There is more to loyalty schemes than just collecting points or stickers. You can also provide regular, long term rewards and deals, send little presents to your shoppers, invite them to exclusive events etc. – of course always keeping in mind that these marketing incentives should have a return on investment.
Maintain such channels through which you can constantly communicate with your customers: share new pieces of information, introduce your latest products, advertise your deals etc.
It is also recommended to have premium channels that help communication with only a smaller group of your customer base, like your old and loyal shoppers, and sharing some exclusive content and information with them.
No matter how much a new customer spends in your ecommerce store, he or she can never be your most precious shopper. Your goal is to have him or her return as frequently as possible for long years to come.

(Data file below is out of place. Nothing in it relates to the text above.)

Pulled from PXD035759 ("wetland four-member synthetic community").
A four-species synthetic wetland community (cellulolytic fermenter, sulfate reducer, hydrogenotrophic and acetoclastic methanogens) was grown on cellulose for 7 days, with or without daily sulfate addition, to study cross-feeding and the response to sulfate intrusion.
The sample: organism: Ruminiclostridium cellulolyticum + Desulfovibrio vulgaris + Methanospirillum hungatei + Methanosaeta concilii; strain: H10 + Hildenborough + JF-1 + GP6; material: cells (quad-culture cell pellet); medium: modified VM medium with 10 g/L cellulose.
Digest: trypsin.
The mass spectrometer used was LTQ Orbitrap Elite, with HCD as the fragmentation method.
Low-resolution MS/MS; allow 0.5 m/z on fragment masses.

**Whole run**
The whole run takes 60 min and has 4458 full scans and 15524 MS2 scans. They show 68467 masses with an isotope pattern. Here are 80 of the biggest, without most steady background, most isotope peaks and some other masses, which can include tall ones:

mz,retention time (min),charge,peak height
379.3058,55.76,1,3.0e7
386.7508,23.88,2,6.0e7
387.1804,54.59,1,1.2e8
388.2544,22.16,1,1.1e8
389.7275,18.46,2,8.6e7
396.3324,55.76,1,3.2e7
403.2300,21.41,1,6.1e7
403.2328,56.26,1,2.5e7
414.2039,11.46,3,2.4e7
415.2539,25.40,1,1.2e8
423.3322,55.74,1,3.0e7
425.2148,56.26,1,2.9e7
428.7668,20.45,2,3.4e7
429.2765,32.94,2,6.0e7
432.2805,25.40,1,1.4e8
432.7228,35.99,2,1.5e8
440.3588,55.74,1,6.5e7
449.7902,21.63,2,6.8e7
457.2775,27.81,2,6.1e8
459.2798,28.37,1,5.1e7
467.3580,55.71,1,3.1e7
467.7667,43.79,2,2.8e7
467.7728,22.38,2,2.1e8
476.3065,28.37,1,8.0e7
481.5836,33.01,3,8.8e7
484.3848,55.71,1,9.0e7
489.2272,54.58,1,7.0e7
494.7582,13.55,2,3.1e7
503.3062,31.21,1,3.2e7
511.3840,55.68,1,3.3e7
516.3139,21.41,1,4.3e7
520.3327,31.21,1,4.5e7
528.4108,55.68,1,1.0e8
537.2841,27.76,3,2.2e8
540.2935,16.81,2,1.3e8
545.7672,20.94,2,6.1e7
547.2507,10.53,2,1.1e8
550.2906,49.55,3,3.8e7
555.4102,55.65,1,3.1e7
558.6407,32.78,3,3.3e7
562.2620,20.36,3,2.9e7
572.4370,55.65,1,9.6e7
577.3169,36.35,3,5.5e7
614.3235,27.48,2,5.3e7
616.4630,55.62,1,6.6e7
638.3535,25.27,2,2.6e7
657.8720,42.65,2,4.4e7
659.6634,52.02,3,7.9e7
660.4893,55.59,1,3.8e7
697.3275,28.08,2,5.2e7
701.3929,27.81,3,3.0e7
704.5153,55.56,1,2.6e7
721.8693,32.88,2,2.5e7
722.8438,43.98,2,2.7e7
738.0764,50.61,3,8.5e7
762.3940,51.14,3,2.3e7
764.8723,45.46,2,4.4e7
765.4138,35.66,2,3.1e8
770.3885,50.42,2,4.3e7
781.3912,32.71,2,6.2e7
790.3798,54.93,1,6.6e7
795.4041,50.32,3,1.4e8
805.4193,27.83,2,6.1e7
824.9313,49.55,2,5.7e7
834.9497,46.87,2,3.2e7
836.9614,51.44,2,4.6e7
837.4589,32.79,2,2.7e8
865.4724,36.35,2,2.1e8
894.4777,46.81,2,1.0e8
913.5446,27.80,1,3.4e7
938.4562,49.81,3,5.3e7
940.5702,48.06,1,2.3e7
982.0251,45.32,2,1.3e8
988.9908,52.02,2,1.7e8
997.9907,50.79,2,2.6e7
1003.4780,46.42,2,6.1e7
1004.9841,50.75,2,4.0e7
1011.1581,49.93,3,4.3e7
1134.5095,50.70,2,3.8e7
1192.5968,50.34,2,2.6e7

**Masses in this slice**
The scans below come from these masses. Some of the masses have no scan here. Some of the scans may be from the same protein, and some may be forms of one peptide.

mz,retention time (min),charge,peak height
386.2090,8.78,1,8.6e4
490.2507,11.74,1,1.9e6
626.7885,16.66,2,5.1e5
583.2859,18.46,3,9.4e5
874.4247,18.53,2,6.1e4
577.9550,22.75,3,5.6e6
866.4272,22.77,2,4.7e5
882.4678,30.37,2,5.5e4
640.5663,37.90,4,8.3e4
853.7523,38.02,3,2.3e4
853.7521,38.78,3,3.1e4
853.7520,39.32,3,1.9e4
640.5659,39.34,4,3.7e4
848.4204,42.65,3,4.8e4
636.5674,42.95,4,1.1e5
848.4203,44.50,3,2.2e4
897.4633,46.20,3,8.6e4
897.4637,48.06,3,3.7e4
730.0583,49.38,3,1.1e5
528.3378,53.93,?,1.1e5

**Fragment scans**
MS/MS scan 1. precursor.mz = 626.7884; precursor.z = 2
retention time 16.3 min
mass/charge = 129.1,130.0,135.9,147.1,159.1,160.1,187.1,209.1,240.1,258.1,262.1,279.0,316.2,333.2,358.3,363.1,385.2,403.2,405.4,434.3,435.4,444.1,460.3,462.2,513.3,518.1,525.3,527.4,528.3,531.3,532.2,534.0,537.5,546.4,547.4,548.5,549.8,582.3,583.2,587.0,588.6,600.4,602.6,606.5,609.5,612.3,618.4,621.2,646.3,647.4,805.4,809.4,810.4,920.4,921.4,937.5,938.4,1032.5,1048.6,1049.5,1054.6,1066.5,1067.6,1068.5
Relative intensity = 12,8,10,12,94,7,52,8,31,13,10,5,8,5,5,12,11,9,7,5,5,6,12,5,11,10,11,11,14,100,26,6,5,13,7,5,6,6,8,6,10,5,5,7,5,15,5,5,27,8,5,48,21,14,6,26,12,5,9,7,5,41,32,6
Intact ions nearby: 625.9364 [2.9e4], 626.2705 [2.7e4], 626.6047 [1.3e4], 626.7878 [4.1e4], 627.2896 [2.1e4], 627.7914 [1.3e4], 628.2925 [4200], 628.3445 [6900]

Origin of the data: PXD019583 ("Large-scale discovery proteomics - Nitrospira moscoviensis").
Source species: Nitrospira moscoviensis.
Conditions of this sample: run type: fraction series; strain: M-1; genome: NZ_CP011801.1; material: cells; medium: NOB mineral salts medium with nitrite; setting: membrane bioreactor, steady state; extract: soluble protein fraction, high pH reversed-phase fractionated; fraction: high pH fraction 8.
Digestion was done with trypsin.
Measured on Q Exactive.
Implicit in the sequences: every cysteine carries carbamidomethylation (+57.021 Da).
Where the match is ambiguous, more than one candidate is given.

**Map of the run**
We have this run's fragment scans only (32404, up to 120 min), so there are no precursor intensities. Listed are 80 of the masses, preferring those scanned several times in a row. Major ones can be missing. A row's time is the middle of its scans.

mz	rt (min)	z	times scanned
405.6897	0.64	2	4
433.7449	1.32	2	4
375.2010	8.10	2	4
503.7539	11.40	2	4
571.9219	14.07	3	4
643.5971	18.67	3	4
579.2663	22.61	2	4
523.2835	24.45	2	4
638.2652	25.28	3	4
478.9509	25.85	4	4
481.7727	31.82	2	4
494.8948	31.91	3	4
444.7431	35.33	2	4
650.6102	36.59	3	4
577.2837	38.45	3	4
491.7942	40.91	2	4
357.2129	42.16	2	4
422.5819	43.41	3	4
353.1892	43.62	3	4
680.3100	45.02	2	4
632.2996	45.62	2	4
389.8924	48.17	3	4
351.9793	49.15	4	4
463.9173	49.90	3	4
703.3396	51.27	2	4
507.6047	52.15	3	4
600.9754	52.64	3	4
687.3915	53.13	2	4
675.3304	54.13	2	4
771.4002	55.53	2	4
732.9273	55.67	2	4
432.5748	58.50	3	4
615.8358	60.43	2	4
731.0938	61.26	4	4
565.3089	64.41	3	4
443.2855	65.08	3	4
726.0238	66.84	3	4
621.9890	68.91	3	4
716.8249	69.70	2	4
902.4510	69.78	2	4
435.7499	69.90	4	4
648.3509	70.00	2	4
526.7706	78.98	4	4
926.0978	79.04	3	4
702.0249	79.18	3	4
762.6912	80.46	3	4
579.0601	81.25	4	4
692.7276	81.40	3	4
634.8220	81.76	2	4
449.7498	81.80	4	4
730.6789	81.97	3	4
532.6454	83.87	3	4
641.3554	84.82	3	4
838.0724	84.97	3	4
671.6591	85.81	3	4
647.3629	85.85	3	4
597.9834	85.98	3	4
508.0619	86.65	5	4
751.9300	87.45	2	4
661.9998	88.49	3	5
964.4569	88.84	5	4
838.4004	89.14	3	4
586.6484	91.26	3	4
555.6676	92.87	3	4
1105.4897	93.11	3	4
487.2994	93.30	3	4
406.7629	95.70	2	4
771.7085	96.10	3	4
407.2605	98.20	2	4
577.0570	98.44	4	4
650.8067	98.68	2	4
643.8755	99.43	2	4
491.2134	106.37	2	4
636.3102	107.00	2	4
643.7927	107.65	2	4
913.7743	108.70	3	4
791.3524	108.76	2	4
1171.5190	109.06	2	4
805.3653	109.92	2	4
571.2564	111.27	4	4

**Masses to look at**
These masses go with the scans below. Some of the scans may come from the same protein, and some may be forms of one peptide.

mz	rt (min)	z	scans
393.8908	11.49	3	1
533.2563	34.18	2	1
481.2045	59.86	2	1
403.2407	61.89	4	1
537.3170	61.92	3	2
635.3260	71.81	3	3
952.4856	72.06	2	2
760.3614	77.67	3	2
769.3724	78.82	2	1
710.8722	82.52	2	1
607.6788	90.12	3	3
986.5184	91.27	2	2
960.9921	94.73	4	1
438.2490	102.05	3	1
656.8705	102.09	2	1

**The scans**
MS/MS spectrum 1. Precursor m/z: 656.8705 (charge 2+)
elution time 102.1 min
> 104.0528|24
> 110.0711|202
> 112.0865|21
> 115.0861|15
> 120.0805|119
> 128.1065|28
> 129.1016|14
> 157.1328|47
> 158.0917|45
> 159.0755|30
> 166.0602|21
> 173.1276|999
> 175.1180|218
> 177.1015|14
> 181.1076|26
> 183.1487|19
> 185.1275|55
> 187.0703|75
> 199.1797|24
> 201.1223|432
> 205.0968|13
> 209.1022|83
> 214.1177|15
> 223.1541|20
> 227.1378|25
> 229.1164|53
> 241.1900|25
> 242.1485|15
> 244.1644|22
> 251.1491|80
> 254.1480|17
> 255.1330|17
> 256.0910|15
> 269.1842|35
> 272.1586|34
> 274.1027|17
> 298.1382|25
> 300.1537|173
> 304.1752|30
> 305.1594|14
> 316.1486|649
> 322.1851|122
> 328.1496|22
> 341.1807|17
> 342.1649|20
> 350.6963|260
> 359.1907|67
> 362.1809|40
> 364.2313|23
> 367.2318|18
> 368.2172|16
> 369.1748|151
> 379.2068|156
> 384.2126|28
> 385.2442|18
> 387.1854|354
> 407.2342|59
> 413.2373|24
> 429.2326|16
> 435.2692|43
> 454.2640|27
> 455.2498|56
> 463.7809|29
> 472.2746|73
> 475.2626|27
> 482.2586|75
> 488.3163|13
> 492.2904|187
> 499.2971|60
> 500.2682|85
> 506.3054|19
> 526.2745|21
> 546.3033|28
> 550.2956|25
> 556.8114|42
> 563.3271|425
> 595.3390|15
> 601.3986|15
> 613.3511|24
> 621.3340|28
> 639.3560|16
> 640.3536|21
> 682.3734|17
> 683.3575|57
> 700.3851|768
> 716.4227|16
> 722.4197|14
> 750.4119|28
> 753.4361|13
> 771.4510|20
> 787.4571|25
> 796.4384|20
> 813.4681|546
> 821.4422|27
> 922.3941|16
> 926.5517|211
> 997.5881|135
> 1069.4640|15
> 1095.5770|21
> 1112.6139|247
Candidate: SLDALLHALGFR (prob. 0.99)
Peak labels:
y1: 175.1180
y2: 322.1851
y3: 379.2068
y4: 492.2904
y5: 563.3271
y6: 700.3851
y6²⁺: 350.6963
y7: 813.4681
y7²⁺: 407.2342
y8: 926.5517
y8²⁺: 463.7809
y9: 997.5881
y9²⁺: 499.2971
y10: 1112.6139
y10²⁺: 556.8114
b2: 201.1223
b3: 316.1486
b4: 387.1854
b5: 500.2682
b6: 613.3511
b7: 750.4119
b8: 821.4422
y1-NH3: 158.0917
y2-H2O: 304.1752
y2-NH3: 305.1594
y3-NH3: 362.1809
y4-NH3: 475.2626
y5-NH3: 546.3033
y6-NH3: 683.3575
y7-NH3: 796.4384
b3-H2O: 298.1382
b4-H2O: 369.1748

The more often your customers shop with you, the better your communication is, the more loyal they will become, and therefore the cost of “reactivation” will decrease. Thanks to this, you’ll have seriously reduced marketing and sales costs while your income will probably be stabilized.
In order to achieve all this, you’ll need to elaborate a complex and cost-efficient customer retention strategy based on the precise information that you have gathered on your customers.